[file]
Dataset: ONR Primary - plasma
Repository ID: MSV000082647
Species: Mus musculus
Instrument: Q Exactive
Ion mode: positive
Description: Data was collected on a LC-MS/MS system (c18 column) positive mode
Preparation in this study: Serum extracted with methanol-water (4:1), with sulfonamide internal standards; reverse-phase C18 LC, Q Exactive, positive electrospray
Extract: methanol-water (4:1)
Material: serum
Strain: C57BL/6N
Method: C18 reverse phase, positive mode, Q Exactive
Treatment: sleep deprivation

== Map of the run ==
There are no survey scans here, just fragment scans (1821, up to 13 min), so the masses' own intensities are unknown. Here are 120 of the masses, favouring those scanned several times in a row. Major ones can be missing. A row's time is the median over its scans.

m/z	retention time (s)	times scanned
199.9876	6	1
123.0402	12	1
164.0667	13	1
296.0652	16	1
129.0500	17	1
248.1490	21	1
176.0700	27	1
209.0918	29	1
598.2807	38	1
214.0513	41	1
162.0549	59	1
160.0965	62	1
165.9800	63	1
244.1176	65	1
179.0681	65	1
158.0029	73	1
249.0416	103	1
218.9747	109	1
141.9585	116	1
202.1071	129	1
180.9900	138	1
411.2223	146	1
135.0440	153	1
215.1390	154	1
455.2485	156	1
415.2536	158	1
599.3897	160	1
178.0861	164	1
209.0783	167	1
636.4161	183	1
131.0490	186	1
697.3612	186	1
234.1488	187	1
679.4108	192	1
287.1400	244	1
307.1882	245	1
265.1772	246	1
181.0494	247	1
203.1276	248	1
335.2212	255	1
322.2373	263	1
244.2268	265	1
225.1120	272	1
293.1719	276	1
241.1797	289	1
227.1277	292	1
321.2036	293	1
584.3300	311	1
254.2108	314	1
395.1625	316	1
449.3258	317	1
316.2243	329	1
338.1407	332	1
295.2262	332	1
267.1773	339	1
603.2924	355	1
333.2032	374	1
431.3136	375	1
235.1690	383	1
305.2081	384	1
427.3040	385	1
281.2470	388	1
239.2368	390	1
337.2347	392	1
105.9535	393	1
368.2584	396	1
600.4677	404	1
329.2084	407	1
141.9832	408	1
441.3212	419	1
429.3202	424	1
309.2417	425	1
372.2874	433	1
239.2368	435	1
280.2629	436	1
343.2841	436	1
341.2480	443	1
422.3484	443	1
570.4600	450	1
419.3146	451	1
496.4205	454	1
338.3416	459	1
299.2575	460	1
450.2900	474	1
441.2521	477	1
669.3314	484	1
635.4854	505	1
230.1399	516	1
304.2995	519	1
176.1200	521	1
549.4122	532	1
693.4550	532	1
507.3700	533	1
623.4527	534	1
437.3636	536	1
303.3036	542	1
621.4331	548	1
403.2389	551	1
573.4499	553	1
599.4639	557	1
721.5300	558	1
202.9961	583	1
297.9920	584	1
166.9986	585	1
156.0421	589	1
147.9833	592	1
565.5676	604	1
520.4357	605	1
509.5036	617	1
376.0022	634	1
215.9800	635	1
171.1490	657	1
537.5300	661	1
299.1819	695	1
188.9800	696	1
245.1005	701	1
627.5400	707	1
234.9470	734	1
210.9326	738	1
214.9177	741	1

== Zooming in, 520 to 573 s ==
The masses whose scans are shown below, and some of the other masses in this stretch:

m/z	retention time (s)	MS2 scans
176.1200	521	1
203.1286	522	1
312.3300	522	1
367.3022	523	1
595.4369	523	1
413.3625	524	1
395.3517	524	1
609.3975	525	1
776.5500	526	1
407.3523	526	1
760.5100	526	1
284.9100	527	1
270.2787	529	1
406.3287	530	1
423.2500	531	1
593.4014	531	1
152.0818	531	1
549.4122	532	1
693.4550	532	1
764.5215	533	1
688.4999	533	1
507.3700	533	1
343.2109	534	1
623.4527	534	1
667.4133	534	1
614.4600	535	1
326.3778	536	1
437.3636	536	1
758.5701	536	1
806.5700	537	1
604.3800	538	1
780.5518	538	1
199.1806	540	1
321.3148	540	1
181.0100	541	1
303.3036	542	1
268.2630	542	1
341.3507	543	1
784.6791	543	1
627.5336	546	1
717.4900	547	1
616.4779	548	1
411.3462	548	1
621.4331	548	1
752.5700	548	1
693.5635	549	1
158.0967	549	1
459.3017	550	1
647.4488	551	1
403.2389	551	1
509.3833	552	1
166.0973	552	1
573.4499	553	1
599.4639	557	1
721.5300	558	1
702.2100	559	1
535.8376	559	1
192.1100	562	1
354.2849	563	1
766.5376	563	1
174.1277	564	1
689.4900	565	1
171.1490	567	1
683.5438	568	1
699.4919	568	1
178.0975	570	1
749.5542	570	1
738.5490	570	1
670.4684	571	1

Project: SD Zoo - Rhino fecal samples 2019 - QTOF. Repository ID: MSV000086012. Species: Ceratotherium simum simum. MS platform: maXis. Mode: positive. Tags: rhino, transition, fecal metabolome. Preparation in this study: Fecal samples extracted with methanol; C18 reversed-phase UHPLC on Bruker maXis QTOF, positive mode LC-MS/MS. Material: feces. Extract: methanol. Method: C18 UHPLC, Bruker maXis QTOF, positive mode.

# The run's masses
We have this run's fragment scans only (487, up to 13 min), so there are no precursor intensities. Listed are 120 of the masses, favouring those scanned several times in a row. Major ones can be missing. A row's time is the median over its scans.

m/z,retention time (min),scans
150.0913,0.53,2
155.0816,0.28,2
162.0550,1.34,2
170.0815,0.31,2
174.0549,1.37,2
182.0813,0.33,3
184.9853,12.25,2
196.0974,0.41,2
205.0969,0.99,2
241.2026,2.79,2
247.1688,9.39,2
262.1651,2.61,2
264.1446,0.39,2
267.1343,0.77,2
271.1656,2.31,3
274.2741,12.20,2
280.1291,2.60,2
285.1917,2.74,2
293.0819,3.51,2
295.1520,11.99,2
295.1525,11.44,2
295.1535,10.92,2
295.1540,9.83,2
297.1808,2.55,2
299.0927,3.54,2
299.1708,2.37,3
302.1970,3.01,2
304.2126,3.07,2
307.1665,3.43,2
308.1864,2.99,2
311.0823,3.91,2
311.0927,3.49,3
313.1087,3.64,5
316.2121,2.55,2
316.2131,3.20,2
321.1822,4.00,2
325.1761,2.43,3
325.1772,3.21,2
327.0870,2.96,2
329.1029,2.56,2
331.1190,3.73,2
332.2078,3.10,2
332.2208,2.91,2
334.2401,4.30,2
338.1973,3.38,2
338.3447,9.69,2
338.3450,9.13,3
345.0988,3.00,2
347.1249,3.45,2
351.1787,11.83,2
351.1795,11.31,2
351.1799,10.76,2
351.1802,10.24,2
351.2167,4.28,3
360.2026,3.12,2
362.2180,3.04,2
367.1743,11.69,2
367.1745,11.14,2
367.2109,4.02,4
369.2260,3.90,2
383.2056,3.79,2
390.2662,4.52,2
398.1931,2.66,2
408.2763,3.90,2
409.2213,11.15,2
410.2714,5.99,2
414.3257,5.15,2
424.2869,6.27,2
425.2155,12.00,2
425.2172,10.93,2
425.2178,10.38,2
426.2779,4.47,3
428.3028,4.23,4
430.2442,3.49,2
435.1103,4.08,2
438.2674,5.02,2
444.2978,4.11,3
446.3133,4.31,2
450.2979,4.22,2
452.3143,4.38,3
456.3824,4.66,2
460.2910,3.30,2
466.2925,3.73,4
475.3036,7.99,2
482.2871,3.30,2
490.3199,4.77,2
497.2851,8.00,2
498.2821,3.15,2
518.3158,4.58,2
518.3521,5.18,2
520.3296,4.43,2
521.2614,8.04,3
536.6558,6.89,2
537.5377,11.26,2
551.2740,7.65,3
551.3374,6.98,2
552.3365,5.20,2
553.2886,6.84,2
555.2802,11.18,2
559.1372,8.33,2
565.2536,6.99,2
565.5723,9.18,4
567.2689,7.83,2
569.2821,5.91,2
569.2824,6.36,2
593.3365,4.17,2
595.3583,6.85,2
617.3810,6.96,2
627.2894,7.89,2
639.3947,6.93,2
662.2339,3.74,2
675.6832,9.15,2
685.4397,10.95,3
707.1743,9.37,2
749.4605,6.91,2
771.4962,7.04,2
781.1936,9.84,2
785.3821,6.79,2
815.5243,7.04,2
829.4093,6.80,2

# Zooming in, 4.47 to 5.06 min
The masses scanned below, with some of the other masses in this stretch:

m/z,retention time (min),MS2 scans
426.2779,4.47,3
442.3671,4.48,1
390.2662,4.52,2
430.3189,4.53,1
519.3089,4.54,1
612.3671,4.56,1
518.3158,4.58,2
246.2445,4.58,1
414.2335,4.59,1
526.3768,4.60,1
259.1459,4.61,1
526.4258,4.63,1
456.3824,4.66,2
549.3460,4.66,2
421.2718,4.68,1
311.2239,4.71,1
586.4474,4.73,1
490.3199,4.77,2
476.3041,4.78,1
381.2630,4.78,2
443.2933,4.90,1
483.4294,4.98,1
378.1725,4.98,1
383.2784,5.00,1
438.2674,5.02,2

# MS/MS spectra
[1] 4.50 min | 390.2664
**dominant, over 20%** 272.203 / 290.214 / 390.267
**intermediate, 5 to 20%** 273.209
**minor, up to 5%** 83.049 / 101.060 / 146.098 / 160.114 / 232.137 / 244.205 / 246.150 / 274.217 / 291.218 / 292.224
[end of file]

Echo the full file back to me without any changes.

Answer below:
Dataset: ONR Primary - plasma
Repository ID: MSV000082647
Species: Mus musculus
Instrument: Q Exactive
Ion mode: positive
Description: Data was collected on a LC-MS/MS system (c18 column) positive mode
Preparation in this study: Serum extracted with methanol-water (4:1), with sulfonamide internal standards; reverse-phase C18 LC, Q Exactive, positive electrospray
Extract: methanol-water (4:1)
Material: serum
Strain: C57BL/6N
Method: C18 reverse phase, positive mode, Q Exactive
Treatment: sleep deprivation

== Map of the run ==
There are no survey scans here, just fragment scans (1821, up to 13 min), so the masses' own intensities are unknown. Here are 120 of the masses, favouring those scanned several times in a row. Major ones can be missing. A row's time is the median over its scans.

m/z	retention time (s)	times scanned
199.9876	6	1
123.0402	12	1
164.0667	13	1
296.0652	16	1
129.0500	17	1
248.1490	21	1
176.0700	27	1
209.0918	29	1
598.2807	38	1
214.0513	41	1
162.0549	59	1
160.0965	62	1
165.9800	63	1
244.1176	65	1
179.0681	65	1
158.0029	73	1
249.0416	103	1
218.9747	109	1
141.9585	116	1
202.1071	129	1
180.9900	138	1
411.2223	146	1
135.0440	153	1
215.1390	154	1
455.2485	156	1
415.2536	158	1
599.3897	160	1
178.0861	164	1
209.0783	167	1
636.4161	183	1
131.0490	186	1
697.3612	186	1
234.1488	187	1
679.4108	192	1
287.1400	244	1
307.1882	245	1
265.1772	246	1
181.0494	247	1
203.1276	248	1
335.2212	255	1
322.2373	263	1
244.2268	265	1
225.1120	272	1
293.1719	276	1
241.1797	289	1
227.1277	292	1
321.2036	293	1
584.3300	311	1
254.2108	314	1
395.1625	316	1
449.3258	317	1
316.2243	329	1
338.1407	332	1
295.2262	332	1
267.1773	339	1
603.2924	355	1
333.2032	374	1
431.3136	375	1
235.1690	383	1
305.2081	384	1
427.3040	385	1
281.2470	388	1
239.2368	390	1
337.2347	392	1
105.9535	393	1
368.2584	396	1
600.4677	404	1
329.2084	407	1
141.9832	408	1
441.3212	419	1
429.3202	424	1
309.2417	425	1
372.2874	433	1
239.2368	435	1
280.2629	436	1
343.2841	436	1
341.2480	443	1
422.3484	443	1
570.4600	450	1
419.3146	451	1
496.4205	454	1
338.3416	459	1
299.2575	460	1
450.2900	474	1
441.2521	477	1
669.3314	484	1
635.4854	505	1
230.1399	516	1
304.2995	519	1
176.1200	521	1
549.4122	532	1
693.4550	532	1
507.3700	533	1
623.4527	534	1
437.3636	536	1
303.3036	542	1
621.4331	548	1
403.2389	551	1
573.4499	553	1
599.4639	557	1
721.5300	558	1
202.9961	583	1
297.9920	584	1
166.9986	585	1
156.0421	589	1
147.9833	592	1
565.5676	604	1
520.4357	605	1
509.5036	617	1
376.0022	634	1
215.9800	635	1
171.1490	657	1
537.5300	661	1
299.1819	695	1
188.9800	696	1
245.1005	701	1
627.5400	707	1
234.9470	734	1
210.9326	738	1
214.9177	741	1

== Zooming in, 520 to 573 s ==
The masses whose scans are shown below, and some of the other masses in this stretch:

m/z	retention time (s)	MS2 scans
176.1200	521	1
203.1286	522	1
312.3300	522	1
367.3022	523	1
595.4369	523	1
413.3625	524	1
395.3517	524	1
609.3975	525	1
776.5500	526	1
407.3523	526	1
760.5100	526	1
284.9100	527	1
270.2787	529	1
406.3287	530	1
423.2500	531	1
593.4014	531	1
152.0818	531	1
549.4122	532	1
693.4550	532	1
764.5215	533	1
688.4999	533	1
507.3700	533	1
343.2109	534	1
623.4527	534	1
667.4133	534	1
614.4600	535	1
326.3778	536	1
437.3636	536	1
758.5701	536	1
806.5700	537	1
604.3800	538	1
780.5518	538	1
199.1806	540	1
321.3148	540	1
181.0100	541	1
303.3036	542	1
268.2630	542	1
341.3507	543	1
784.6791	543	1
627.5336	546	1
717.4900	547	1
616.4779	548	1
411.3462	548	1
621.4331	548	1
752.5700	548	1
693.5635	549	1
158.0967	549	1
459.3017	550	1
647.4488	551	1
403.2389	551	1
509.3833	552	1
166.0973	552	1
573.4499	553	1
599.4639	557	1
721.5300	558	1
702.2100	559	1
535.8376	559	1
192.1100	562	1
354.2849	563	1
766.5376	563	1
174.1277	564	1
689.4900	565	1
171.1490	567	1
683.5438	568	1
699.4919	568	1
178.0975	570	1
749.5542	570	1
738.5490	570	1
670.4684	571	1

Project: SD Zoo - Rhino fecal samples 2019 - QTOF. Repository ID: MSV000086012. Species: Ceratotherium simum simum. MS platform: maXis. Mode: positive. Tags: rhino, transition, fecal metabolome. Preparation in this study: Fecal samples extracted with methanol; C18 reversed-phase UHPLC on Bruker maXis QTOF, positive mode LC-MS/MS. Material: feces. Extract: methanol. Method: C18 UHPLC, Bruker maXis QTOF, positive mode.

# The run's masses
We have this run's fragment scans only (487, up to 13 min), so there are no precursor intensities. Listed are 120 of the masses, favouring those scanned several times in a row. Major ones can be missing. A row's time is the median over its scans.

m/z,retention time (min),scans
150.0913,0.53,2
155.0816,0.28,2
162.0550,1.34,2
170.0815,0.31,2
174.0549,1.37,2
182.0813,0.33,3
184.9853,12.25,2
196.0974,0.41,2
205.0969,0.99,2
241.2026,2.79,2
247.1688,9.39,2
262.1651,2.61,2
264.1446,0.39,2
267.1343,0.77,2
271.1656,2.31,3
274.2741,12.20,2
280.1291,2.60,2
285.1917,2.74,2
293.0819,3.51,2
295.1520,11.99,2
295.1525,11.44,2
295.1535,10.92,2
295.1540,9.83,2
297.1808,2.55,2
299.0927,3.54,2
299.1708,2.37,3
302.1970,3.01,2
304.2126,3.07,2
307.1665,3.43,2
308.1864,2.99,2
311.0823,3.91,2
311.0927,3.49,3
313.1087,3.64,5
316.2121,2.55,2
316.2131,3.20,2
321.1822,4.00,2
325.1761,2.43,3
325.1772,3.21,2
327.0870,2.96,2
329.1029,2.56,2
331.1190,3.73,2
332.2078,3.10,2
332.2208,2.91,2
334.2401,4.30,2
338.1973,3.38,2
338.3447,9.69,2
338.3450,9.13,3
345.0988,3.00,2
347.1249,3.45,2
351.1787,11.83,2
351.1795,11.31,2
351.1799,10.76,2
351.1802,10.24,2
351.2167,4.28,3
360.2026,3.12,2
362.2180,3.04,2
367.1743,11.69,2
367.1745,11.14,2
367.2109,4.02,4
369.2260,3.90,2
383.2056,3.79,2
390.2662,4.52,2
398.1931,2.66,2
408.2763,3.90,2
409.2213,11.15,2
410.2714,5.99,2
414.3257,5.15,2
424.2869,6.27,2
425.2155,12.00,2
425.2172,10.93,2
425.2178,10.38,2
426.2779,4.47,3
428.3028,4.23,4
430.2442,3.49,2
435.1103,4.08,2
438.2674,5.02,2
444.2978,4.11,3
446.3133,4.31,2
450.2979,4.22,2
452.3143,4.38,3
456.3824,4.66,2
460.2910,3.30,2
466.2925,3.73,4
475.3036,7.99,2
482.2871,3.30,2
490.3199,4.77,2
497.2851,8.00,2
498.2821,3.15,2
518.3158,4.58,2
518.3521,5.18,2
520.3296,4.43,2
521.2614,8.04,3
536.6558,6.89,2
537.5377,11.26,2
551.2740,7.65,3
551.3374,6.98,2
552.3365,5.20,2
553.2886,6.84,2
555.2802,11.18,2
559.1372,8.33,2
565.2536,6.99,2
565.5723,9.18,4
567.2689,7.83,2
569.2821,5.91,2
569.2824,6.36,2
593.3365,4.17,2
595.3583,6.85,2
617.3810,6.96,2
627.2894,7.89,2
639.3947,6.93,2
662.2339,3.74,2
675.6832,9.15,2
685.4397,10.95,3
707.1743,9.37,2
749.4605,6.91,2
771.4962,7.04,2
781.1936,9.84,2
785.3821,6.79,2
815.5243,7.04,2
829.4093,6.80,2

# Zooming in, 4.47 to 5.06 min
The masses scanned below, with some of the other masses in this stretch:

m/z,retention time (min),MS2 scans
426.2779,4.47,3
442.3671,4.48,1
390.2662,4.52,2
430.3189,4.53,1
519.3089,4.54,1
612.3671,4.56,1
518.3158,4.58,2
246.2445,4.58,1
414.2335,4.59,1
526.3768,4.60,1
259.1459,4.61,1
526.4258,4.63,1
456.3824,4.66,2
549.3460,4.66,2
421.2718,4.68,1
311.2239,4.71,1
586.4474,4.73,1
490.3199,4.77,2
476.3041,4.78,1
381.2630,4.78,2
443.2933,4.90,1
483.4294,4.98,1
378.1725,4.98,1
383.2784,5.00,1
438.2674,5.02,2

# MS/MS spectra
[1] 4.50 min | 390.2664
**dominant, over 20%** 272.203 / 290.214 / 390.267
**intermediate, 5 to 20%** 273.209
**minor, up to 5%** 83.049 / 101.060 / 146.098 / 160.114 / 232.137 / 244.205 / 246.150 / 274.217 / 291.218 / 292.224